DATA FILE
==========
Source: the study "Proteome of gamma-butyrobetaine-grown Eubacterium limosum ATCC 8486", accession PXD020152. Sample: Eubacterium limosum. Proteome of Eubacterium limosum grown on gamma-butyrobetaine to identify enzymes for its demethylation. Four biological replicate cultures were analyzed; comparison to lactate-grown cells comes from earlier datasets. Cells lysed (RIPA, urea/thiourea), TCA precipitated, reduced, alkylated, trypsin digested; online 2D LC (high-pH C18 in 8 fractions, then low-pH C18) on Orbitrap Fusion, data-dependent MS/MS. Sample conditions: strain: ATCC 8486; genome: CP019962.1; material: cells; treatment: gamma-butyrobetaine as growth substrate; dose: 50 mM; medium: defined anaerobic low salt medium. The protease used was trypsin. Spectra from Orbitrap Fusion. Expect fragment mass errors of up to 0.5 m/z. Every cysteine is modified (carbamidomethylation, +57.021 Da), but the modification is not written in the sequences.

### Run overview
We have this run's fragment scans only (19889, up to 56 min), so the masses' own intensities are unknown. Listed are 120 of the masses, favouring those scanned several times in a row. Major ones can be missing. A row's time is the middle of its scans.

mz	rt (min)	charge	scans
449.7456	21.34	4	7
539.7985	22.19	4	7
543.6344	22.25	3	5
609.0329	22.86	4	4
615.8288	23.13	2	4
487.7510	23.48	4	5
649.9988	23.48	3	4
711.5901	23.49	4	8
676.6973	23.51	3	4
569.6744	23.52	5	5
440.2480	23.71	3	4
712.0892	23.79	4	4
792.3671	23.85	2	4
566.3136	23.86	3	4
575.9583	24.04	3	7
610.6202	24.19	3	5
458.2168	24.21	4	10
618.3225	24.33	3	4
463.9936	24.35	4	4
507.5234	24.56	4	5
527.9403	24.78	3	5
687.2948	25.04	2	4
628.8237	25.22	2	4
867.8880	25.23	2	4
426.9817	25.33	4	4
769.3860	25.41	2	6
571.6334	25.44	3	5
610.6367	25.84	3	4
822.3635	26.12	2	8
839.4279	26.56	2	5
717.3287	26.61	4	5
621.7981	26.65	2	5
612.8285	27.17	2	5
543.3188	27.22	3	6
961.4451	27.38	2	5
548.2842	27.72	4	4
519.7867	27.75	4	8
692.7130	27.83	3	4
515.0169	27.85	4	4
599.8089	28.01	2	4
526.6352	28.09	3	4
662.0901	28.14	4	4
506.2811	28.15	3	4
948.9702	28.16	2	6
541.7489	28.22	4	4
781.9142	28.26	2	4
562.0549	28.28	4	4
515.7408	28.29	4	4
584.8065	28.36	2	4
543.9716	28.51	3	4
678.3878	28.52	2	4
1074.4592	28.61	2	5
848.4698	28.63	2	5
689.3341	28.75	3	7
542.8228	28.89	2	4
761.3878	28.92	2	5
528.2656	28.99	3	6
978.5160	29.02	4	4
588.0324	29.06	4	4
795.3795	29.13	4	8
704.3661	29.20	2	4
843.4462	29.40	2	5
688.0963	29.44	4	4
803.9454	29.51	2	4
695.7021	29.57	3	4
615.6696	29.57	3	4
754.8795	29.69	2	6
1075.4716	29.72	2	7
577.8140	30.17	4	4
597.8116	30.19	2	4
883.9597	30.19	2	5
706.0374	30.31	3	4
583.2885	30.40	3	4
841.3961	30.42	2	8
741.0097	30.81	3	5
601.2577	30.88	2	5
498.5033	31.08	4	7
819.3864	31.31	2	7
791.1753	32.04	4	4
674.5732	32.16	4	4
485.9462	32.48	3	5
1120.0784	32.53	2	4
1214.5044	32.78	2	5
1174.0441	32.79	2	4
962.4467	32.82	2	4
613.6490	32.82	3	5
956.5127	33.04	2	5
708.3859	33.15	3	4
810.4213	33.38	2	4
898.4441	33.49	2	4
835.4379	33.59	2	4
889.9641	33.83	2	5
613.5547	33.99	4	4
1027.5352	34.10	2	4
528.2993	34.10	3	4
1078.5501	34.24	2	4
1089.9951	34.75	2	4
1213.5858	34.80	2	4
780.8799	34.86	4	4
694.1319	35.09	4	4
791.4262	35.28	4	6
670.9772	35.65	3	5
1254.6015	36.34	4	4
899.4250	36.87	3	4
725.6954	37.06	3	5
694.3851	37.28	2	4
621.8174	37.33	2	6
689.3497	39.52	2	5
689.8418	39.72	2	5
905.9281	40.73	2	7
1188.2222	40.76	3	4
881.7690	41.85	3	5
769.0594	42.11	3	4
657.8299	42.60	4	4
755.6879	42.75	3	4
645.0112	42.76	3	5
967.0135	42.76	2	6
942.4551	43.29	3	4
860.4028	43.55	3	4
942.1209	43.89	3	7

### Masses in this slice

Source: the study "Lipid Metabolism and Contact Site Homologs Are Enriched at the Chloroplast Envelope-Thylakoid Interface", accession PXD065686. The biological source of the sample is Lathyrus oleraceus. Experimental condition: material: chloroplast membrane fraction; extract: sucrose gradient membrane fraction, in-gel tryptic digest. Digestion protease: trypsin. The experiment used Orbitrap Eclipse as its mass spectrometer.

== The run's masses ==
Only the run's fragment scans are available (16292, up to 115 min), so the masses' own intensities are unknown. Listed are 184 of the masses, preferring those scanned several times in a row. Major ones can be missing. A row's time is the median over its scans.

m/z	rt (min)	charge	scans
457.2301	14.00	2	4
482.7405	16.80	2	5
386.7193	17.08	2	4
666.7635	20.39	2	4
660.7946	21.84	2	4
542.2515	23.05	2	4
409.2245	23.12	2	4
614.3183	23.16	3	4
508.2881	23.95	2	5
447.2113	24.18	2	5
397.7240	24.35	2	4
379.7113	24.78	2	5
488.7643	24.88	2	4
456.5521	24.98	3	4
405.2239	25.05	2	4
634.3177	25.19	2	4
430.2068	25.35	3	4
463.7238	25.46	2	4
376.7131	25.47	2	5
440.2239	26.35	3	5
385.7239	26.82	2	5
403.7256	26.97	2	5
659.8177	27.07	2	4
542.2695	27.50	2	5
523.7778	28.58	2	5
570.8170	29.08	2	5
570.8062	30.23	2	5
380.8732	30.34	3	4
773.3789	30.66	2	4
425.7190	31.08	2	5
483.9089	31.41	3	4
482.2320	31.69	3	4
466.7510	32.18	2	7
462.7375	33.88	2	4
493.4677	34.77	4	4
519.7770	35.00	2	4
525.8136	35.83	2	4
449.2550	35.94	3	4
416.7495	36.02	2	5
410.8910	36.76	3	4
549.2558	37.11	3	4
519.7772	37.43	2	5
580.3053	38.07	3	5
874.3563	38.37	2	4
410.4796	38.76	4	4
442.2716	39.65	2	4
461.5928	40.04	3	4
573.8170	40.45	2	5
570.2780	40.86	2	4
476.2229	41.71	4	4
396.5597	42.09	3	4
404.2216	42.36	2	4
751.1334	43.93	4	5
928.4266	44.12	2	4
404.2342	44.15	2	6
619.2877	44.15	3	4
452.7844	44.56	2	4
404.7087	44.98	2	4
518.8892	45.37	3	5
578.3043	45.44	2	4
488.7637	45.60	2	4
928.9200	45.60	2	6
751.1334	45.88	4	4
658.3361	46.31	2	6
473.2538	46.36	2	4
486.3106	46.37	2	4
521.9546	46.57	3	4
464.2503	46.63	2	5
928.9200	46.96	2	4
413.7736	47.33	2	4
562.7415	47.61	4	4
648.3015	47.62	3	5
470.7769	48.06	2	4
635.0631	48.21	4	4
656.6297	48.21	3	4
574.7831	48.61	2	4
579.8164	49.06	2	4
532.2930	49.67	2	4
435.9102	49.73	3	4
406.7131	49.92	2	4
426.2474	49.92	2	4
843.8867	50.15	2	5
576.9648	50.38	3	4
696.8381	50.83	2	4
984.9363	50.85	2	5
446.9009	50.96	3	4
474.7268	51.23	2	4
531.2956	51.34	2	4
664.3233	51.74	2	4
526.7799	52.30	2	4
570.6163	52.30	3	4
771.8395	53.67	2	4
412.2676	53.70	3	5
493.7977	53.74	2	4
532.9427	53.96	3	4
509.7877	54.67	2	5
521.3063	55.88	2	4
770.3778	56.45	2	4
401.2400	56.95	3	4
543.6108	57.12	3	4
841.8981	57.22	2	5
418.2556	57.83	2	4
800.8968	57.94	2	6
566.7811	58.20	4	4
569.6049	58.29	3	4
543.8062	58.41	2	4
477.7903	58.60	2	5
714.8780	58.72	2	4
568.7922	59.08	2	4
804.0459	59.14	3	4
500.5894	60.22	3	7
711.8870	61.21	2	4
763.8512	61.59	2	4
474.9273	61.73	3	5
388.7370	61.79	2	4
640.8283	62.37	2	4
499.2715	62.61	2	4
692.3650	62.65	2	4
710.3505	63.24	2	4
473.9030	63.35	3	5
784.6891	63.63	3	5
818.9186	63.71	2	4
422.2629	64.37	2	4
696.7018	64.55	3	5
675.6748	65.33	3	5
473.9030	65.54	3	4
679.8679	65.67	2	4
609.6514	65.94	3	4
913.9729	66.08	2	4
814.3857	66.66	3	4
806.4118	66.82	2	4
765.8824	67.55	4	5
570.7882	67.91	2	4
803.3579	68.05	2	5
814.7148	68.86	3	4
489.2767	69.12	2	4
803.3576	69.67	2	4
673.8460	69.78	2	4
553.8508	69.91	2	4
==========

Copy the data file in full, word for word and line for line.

Source: the study "Proteome of gamma-butyrobetaine-grown Eubacterium limosum ATCC 8486", accession PXD020152. Sample: Eubacterium limosum. Proteome of Eubacterium limosum grown on gamma-butyrobetaine to identify enzymes for its demethylation. Four biological replicate cultures were analyzed; comparison to lactate-grown cells comes from earlier datasets. Cells lysed (RIPA, urea/thiourea), TCA precipitated, reduced, alkylated, trypsin digested; online 2D LC (high-pH C18 in 8 fractions, then low-pH C18) on Orbitrap Fusion, data-dependent MS/MS. Sample conditions: strain: ATCC 8486; genome: CP019962.1; material: cells; treatment: gamma-butyrobetaine as growth substrate; dose: 50 mM; medium: defined anaerobic low salt medium. The protease used was trypsin. Spectra from Orbitrap Fusion. Expect fragment mass errors of up to 0.5 m/z. Every cysteine is modified (carbamidomethylation, +57.021 Da), but the modification is not written in the sequences.

### Run overview
We have this run's fragment scans only (19889, up to 56 min), so the masses' own intensities are unknown. Listed are 120 of the masses, favouring those scanned several times in a row. Major ones can be missing. A row's time is the middle of its scans.

mz	rt (min)	charge	scans
449.7456	21.34	4	7
539.7985	22.19	4	7
543.6344	22.25	3	5
609.0329	22.86	4	4
615.8288	23.13	2	4
487.7510	23.48	4	5
649.9988	23.48	3	4
711.5901	23.49	4	8
676.6973	23.51	3	4
569.6744	23.52	5	5
440.2480	23.71	3	4
712.0892	23.79	4	4
792.3671	23.85	2	4
566.3136	23.86	3	4
575.9583	24.04	3	7
610.6202	24.19	3	5
458.2168	24.21	4	10
618.3225	24.33	3	4
463.9936	24.35	4	4
507.5234	24.56	4	5
527.9403	24.78	3	5
687.2948	25.04	2	4
628.8237	25.22	2	4
867.8880	25.23	2	4
426.9817	25.33	4	4
769.3860	25.41	2	6
571.6334	25.44	3	5
610.6367	25.84	3	4
822.3635	26.12	2	8
839.4279	26.56	2	5
717.3287	26.61	4	5
621.7981	26.65	2	5
612.8285	27.17	2	5
543.3188	27.22	3	6
961.4451	27.38	2	5
548.2842	27.72	4	4
519.7867	27.75	4	8
692.7130	27.83	3	4
515.0169	27.85	4	4
599.8089	28.01	2	4
526.6352	28.09	3	4
662.0901	28.14	4	4
506.2811	28.15	3	4
948.9702	28.16	2	6
541.7489	28.22	4	4
781.9142	28.26	2	4
562.0549	28.28	4	4
515.7408	28.29	4	4
584.8065	28.36	2	4
543.9716	28.51	3	4
678.3878	28.52	2	4
1074.4592	28.61	2	5
848.4698	28.63	2	5
689.3341	28.75	3	7
542.8228	28.89	2	4
761.3878	28.92	2	5
528.2656	28.99	3	6
978.5160	29.02	4	4
588.0324	29.06	4	4
795.3795	29.13	4	8
704.3661	29.20	2	4
843.4462	29.40	2	5
688.0963	29.44	4	4
803.9454	29.51	2	4
695.7021	29.57	3	4
615.6696	29.57	3	4
754.8795	29.69	2	6
1075.4716	29.72	2	7
577.8140	30.17	4	4
597.8116	30.19	2	4
883.9597	30.19	2	5
706.0374	30.31	3	4
583.2885	30.40	3	4
841.3961	30.42	2	8
741.0097	30.81	3	5
601.2577	30.88	2	5
498.5033	31.08	4	7
819.3864	31.31	2	7
791.1753	32.04	4	4
674.5732	32.16	4	4
485.9462	32.48	3	5
1120.0784	32.53	2	4
1214.5044	32.78	2	5
1174.0441	32.79	2	4
962.4467	32.82	2	4
613.6490	32.82	3	5
956.5127	33.04	2	5
708.3859	33.15	3	4
810.4213	33.38	2	4
898.4441	33.49	2	4
835.4379	33.59	2	4
889.9641	33.83	2	5
613.5547	33.99	4	4
1027.5352	34.10	2	4
528.2993	34.10	3	4
1078.5501	34.24	2	4
1089.9951	34.75	2	4
1213.5858	34.80	2	4
780.8799	34.86	4	4
694.1319	35.09	4	4
791.4262	35.28	4	6
670.9772	35.65	3	5
1254.6015	36.34	4	4
899.4250	36.87	3	4
725.6954	37.06	3	5
694.3851	37.28	2	4
621.8174	37.33	2	6
689.3497	39.52	2	5
689.8418	39.72	2	5
905.9281	40.73	2	7
1188.2222	40.76	3	4
881.7690	41.85	3	5
769.0594	42.11	3	4
657.8299	42.60	4	4
755.6879	42.75	3	4
645.0112	42.76	3	5
967.0135	42.76	2	6
942.4551	43.29	3	4
860.4028	43.55	3	4
942.1209	43.89	3	7

### Masses in this slice

Source: the study "Lipid Metabolism and Contact Site Homologs Are Enriched at the Chloroplast Envelope-Thylakoid Interface", accession PXD065686. The biological source of the sample is Lathyrus oleraceus. Experimental condition: material: chloroplast membrane fraction; extract: sucrose gradient membrane fraction, in-gel tryptic digest. Digestion protease: trypsin. The experiment used Orbitrap Eclipse as its mass spectrometer.

== The run's masses ==
Only the run's fragment scans are available (16292, up to 115 min), so the masses' own intensities are unknown. Listed are 184 of the masses, preferring those scanned several times in a row. Major ones can be missing. A row's time is the median over its scans.

m/z	rt (min)	charge	scans
457.2301	14.00	2	4
482.7405	16.80	2	5
386.7193	17.08	2	4
666.7635	20.39	2	4
660.7946	21.84	2	4
542.2515	23.05	2	4
409.2245	23.12	2	4
614.3183	23.16	3	4
508.2881	23.95	2	5
447.2113	24.18	2	5
397.7240	24.35	2	4
379.7113	24.78	2	5
488.7643	24.88	2	4
456.5521	24.98	3	4
405.2239	25.05	2	4
634.3177	25.19	2	4
430.2068	25.35	3	4
463.7238	25.46	2	4
376.7131	25.47	2	5
440.2239	26.35	3	5
385.7239	26.82	2	5
403.7256	26.97	2	5
659.8177	27.07	2	4
542.2695	27.50	2	5
523.7778	28.58	2	5
570.8170	29.08	2	5
570.8062	30.23	2	5
380.8732	30.34	3	4
773.3789	30.66	2	4
425.7190	31.08	2	5
483.9089	31.41	3	4
482.2320	31.69	3	4
466.7510	32.18	2	7
462.7375	33.88	2	4
493.4677	34.77	4	4
519.7770	35.00	2	4
525.8136	35.83	2	4
449.2550	35.94	3	4
416.7495	36.02	2	5
410.8910	36.76	3	4
549.2558	37.11	3	4
519.7772	37.43	2	5
580.3053	38.07	3	5
874.3563	38.37	2	4
410.4796	38.76	4	4
442.2716	39.65	2	4
461.5928	40.04	3	4
573.8170	40.45	2	5
570.2780	40.86	2	4
476.2229	41.71	4	4
396.5597	42.09	3	4
404.2216	42.36	2	4
751.1334	43.93	4	5
928.4266	44.12	2	4
404.2342	44.15	2	6
619.2877	44.15	3	4
452.7844	44.56	2	4
404.7087	44.98	2	4
518.8892	45.37	3	5
578.3043	45.44	2	4
488.7637	45.60	2	4
928.9200	45.60	2	6
751.1334	45.88	4	4
658.3361	46.31	2	6
473.2538	46.36	2	4
486.3106	46.37	2	4
521.9546	46.57	3	4
464.2503	46.63	2	5
928.9200	46.96	2	4
413.7736	47.33	2	4
562.7415	47.61	4	4
648.3015	47.62	3	5
470.7769	48.06	2	4
635.0631	48.21	4	4
656.6297	48.21	3	4
574.7831	48.61	2	4
579.8164	49.06	2	4
532.2930	49.67	2	4
435.9102	49.73	3	4
406.7131	49.92	2	4
426.2474	49.92	2	4
843.8867	50.15	2	5
576.9648	50.38	3	4
696.8381	50.83	2	4
984.9363	50.85	2	5
446.9009	50.96	3	4
474.7268	51.23	2	4
531.2956	51.34	2	4
664.3233	51.74	2	4
526.7799	52.30	2	4
570.6163	52.30	3	4
771.8395	53.67	2	4
412.2676	53.70	3	5
493.7977	53.74	2	4
532.9427	53.96	3	4
509.7877	54.67	2	5
521.3063	55.88	2	4
770.3778	56.45	2	4
401.2400	56.95	3	4
543.6108	57.12	3	4
841.8981	57.22	2	5
418.2556	57.83	2	4
800.8968	57.94	2	6
566.7811	58.20	4	4
569.6049	58.29	3	4
543.8062	58.41	2	4
477.7903	58.60	2	5
714.8780	58.72	2	4
568.7922	59.08	2	4
804.0459	59.14	3	4
500.5894	60.22	3	7
711.8870	61.21	2	4
763.8512	61.59	2	4
474.9273	61.73	3	5
388.7370	61.79	2	4
640.8283	62.37	2	4
499.2715	62.61	2	4
692.3650	62.65	2	4
710.3505	63.24	2	4
473.9030	63.35	3	5
784.6891	63.63	3	5
818.9186	63.71	2	4
422.2629	64.37	2	4
696.7018	64.55	3	5
675.6748	65.33	3	5
473.9030	65.54	3	4
679.8679	65.67	2	4
609.6514	65.94	3	4
913.9729	66.08	2	4
814.3857	66.66	3	4
806.4118	66.82	2	4
765.8824	67.55	4	5
570.7882	67.91	2	4
803.3579	68.05	2	5
814.7148	68.86	3	4
489.2767	69.12	2	4
803.3576	69.67	2	4
673.8460	69.78	2	4
553.8508	69.91	2	4